Dhaka, Bangladesh
How economics killed antibiotic dream

OFF THE TRACK

How economics killed antibiotic dream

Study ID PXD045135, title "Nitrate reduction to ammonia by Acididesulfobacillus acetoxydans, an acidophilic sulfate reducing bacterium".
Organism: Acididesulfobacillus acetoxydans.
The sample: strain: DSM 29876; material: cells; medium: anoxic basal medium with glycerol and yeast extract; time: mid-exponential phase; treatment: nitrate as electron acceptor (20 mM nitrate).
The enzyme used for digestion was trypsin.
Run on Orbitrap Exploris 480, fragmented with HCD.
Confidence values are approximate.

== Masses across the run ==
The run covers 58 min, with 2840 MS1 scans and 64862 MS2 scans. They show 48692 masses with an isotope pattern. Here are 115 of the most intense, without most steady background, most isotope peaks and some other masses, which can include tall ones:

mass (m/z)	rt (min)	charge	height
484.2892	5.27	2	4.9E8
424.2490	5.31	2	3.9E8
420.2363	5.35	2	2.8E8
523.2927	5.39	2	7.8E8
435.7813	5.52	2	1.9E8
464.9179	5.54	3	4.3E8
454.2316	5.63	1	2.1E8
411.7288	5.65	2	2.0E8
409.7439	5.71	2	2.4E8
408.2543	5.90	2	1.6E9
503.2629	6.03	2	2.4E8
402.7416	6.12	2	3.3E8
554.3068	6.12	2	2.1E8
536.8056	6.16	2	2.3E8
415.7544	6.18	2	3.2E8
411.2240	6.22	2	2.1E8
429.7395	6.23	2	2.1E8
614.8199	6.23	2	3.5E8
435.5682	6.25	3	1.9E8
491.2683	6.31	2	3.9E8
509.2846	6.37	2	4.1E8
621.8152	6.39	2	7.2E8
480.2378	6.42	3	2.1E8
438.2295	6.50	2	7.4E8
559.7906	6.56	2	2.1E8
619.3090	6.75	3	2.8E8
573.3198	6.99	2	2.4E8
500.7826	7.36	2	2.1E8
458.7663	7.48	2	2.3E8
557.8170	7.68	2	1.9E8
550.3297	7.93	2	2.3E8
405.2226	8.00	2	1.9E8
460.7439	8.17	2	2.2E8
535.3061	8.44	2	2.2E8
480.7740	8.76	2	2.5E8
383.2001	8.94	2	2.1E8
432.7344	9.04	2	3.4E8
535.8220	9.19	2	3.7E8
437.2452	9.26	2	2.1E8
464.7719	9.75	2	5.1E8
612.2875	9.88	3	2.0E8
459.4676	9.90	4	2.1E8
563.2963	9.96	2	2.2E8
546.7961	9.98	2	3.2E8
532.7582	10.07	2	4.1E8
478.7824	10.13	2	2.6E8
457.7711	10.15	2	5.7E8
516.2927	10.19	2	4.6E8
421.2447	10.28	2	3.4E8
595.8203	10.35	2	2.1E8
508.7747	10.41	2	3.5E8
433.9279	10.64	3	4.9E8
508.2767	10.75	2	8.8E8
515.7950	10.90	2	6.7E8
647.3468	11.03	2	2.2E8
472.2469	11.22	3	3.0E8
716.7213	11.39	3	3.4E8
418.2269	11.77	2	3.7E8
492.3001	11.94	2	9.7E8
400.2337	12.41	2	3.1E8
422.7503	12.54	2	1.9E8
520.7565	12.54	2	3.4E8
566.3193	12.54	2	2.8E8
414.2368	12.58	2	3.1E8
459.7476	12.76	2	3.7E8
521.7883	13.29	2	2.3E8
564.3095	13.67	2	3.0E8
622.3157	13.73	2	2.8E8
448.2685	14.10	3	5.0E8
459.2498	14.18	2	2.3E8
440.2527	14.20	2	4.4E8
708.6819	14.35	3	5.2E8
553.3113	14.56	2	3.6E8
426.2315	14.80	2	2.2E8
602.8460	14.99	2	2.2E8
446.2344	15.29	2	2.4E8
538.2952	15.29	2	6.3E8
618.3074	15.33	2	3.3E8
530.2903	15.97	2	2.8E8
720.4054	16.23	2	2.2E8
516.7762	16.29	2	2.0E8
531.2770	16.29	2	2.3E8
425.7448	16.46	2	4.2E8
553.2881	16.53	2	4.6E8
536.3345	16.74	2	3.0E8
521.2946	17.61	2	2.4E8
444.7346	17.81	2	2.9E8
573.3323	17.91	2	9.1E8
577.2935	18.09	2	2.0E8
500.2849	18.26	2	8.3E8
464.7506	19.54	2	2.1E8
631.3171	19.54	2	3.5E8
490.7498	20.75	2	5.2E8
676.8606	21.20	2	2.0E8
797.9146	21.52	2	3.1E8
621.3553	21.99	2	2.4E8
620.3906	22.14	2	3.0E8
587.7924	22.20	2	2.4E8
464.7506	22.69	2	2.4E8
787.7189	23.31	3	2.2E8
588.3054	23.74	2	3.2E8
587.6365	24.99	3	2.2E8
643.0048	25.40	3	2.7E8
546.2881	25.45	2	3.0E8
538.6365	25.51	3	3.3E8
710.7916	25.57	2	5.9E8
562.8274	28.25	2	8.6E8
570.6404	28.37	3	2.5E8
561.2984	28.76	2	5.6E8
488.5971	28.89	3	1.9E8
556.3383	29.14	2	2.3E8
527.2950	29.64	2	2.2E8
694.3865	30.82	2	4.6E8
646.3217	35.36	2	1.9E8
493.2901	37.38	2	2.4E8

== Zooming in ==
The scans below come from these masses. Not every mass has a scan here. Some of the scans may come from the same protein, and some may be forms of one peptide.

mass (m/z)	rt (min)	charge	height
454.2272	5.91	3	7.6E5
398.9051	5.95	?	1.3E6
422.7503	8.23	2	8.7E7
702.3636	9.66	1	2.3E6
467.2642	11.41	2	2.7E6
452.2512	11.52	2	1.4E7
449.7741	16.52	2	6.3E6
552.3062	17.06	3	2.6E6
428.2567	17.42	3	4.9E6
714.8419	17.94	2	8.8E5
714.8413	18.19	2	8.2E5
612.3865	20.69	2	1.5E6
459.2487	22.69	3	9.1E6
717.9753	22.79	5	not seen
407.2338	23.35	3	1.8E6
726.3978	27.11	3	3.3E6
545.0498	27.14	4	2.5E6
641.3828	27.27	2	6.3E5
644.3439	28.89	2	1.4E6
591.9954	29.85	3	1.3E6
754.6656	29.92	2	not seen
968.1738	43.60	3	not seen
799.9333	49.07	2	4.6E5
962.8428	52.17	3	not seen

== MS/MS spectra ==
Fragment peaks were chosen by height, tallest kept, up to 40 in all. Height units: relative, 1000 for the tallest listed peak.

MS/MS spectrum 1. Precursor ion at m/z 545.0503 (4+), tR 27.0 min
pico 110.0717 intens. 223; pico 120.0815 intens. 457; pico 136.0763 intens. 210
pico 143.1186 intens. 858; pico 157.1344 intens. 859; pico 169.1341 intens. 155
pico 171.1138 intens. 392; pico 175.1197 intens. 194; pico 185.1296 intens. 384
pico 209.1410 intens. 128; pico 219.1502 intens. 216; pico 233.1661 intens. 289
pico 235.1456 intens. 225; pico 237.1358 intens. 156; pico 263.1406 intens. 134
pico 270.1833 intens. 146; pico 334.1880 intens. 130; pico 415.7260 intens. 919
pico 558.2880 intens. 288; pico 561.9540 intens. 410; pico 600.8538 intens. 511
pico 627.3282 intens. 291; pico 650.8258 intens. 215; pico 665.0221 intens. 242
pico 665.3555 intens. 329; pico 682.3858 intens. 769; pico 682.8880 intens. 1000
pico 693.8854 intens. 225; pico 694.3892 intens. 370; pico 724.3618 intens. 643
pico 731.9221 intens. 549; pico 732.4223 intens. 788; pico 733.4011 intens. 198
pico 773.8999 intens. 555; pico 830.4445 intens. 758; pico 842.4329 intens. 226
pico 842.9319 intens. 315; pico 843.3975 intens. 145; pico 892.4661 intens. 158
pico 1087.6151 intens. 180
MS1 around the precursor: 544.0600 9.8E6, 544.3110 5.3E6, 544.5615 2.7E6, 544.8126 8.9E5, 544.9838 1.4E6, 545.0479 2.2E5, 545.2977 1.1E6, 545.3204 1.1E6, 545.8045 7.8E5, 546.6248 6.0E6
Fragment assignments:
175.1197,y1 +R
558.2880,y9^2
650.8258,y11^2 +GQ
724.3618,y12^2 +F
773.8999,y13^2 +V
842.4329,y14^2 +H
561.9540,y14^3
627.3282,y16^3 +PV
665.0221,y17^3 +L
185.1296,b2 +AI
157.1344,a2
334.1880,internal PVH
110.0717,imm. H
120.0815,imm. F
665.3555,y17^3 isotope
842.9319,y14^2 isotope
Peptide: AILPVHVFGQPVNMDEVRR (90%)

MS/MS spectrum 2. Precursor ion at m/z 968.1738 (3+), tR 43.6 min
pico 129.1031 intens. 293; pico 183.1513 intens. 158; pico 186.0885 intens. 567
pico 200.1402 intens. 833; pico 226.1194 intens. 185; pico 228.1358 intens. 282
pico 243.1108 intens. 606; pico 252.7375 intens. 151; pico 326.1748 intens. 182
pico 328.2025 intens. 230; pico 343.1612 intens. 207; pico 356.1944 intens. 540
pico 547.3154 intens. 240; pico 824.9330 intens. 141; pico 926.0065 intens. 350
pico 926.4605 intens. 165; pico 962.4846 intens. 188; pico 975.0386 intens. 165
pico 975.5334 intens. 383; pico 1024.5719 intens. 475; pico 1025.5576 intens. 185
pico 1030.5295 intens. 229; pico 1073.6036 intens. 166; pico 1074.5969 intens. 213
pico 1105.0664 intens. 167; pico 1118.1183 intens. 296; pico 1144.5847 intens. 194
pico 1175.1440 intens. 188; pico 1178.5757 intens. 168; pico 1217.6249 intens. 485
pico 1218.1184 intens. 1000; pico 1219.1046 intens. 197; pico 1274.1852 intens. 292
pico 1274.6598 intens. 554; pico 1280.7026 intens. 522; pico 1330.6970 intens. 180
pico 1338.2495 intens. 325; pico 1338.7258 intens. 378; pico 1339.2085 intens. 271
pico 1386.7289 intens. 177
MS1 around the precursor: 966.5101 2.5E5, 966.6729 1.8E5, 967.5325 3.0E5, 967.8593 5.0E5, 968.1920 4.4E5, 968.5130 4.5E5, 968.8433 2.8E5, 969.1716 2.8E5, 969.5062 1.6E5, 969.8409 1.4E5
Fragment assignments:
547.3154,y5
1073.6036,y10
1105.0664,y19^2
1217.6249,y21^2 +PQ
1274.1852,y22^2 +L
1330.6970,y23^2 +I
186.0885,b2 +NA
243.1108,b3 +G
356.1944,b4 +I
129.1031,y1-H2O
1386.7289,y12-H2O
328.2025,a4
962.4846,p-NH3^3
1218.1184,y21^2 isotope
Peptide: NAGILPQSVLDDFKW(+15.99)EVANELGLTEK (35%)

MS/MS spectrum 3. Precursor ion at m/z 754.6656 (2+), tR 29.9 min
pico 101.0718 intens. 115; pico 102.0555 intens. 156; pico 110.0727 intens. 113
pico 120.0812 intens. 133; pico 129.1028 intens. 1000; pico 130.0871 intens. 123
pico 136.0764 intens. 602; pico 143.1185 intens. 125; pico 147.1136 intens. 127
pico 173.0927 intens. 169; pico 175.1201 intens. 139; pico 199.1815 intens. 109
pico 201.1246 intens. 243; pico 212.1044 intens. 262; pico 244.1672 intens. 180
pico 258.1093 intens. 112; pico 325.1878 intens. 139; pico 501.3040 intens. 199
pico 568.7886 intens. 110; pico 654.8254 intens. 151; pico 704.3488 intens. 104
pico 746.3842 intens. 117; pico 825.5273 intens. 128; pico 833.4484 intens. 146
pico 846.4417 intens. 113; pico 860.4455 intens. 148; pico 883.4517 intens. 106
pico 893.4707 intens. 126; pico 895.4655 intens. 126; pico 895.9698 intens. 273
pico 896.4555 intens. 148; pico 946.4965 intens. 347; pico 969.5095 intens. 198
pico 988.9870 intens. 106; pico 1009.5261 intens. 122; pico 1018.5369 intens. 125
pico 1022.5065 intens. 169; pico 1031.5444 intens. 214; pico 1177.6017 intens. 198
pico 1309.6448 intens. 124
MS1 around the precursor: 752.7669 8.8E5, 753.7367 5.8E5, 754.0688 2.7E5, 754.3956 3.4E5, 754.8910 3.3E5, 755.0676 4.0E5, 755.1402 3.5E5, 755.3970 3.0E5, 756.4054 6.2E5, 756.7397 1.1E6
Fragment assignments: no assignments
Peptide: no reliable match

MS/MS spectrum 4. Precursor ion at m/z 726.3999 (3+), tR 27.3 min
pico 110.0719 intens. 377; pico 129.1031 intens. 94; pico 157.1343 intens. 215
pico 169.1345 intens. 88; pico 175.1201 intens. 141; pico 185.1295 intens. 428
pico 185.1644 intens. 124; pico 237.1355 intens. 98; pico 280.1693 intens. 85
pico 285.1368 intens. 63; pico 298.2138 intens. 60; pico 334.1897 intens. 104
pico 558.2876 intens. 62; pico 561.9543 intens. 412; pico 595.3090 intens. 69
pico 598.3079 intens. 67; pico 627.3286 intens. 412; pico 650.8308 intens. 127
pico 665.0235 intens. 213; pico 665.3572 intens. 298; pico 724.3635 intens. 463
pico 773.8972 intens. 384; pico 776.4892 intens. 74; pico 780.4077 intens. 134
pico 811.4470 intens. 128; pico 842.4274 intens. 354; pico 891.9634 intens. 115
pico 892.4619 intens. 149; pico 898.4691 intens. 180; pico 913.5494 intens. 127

On a ramshackle pig farm near Wuxi, in Jiangsu province, China, a foreigner gets out of a taxi. The family are surprised. Their little farm is at the end of a bumpy track through rice paddies, and they do not get many foreigners asking to use the toilet. The stranger’s name is Philip Lymbery, and he runs a campaigning group called Compassion in World Farming. As he explains in his book about intensive farming, he is not there to berate the farmers about their pigs’ living conditions, although sows are crammed uncomfortably into crates. Mr Lymbery is there to investigate whether pig manure is polluting the local waterways. He has tried unsuccessfully to visit local large, commercial farms, so has turned up on spec at a family farm instead. The farmer is happy to talk. Yes, they dump waste in the river. No, they are not supposed to. But they just bribe the local official. Then, Mr Lymbery notices a pile of needles for antibiotics. Have they been prescribed by a vet? No, the farmer explains. You don’t need a prescription to buy antibiotics. And anyway, vets are expensive. Antibiotics are cheap. The farmer has very little money, so she injects her pigs with them routinely, hoping it will stop them getting sick. She is far from alone. Cramped and dirty conditions on intensive farms are breeding grounds for disease. Routine, low antibiotic doses can help to stop it spreading. Antibiotics also fatten animals, which means more money for farmers. Scientists are studying gut microbes to understand why. No wonder more antibiotics are injected into healthy animals than sick humans. In the big emerging economies - where demand for meat grows as incomes rise - use of agricultural antibiotics is set to double in 20 years. Widespread unnecessary use of antibiotics is not restricted to agriculture. Many doctors are guilty, too. They should know better - as should regulators who let people buy antibiotics over the counter. Meanwhile, bacteria are busily evolving resistance to drugs, and public health experts fear we are entering a post-antibiotic age. One recent review estimated drug-resistant bugs could kill 10 million people a year by 2050 - more than currently die from cancer. It is hard to put a monetary cost on antibiotics becoming useless, but the review tried: $1tn (£790bn). The story of antibiotics starts with a healthy dose of serendipity.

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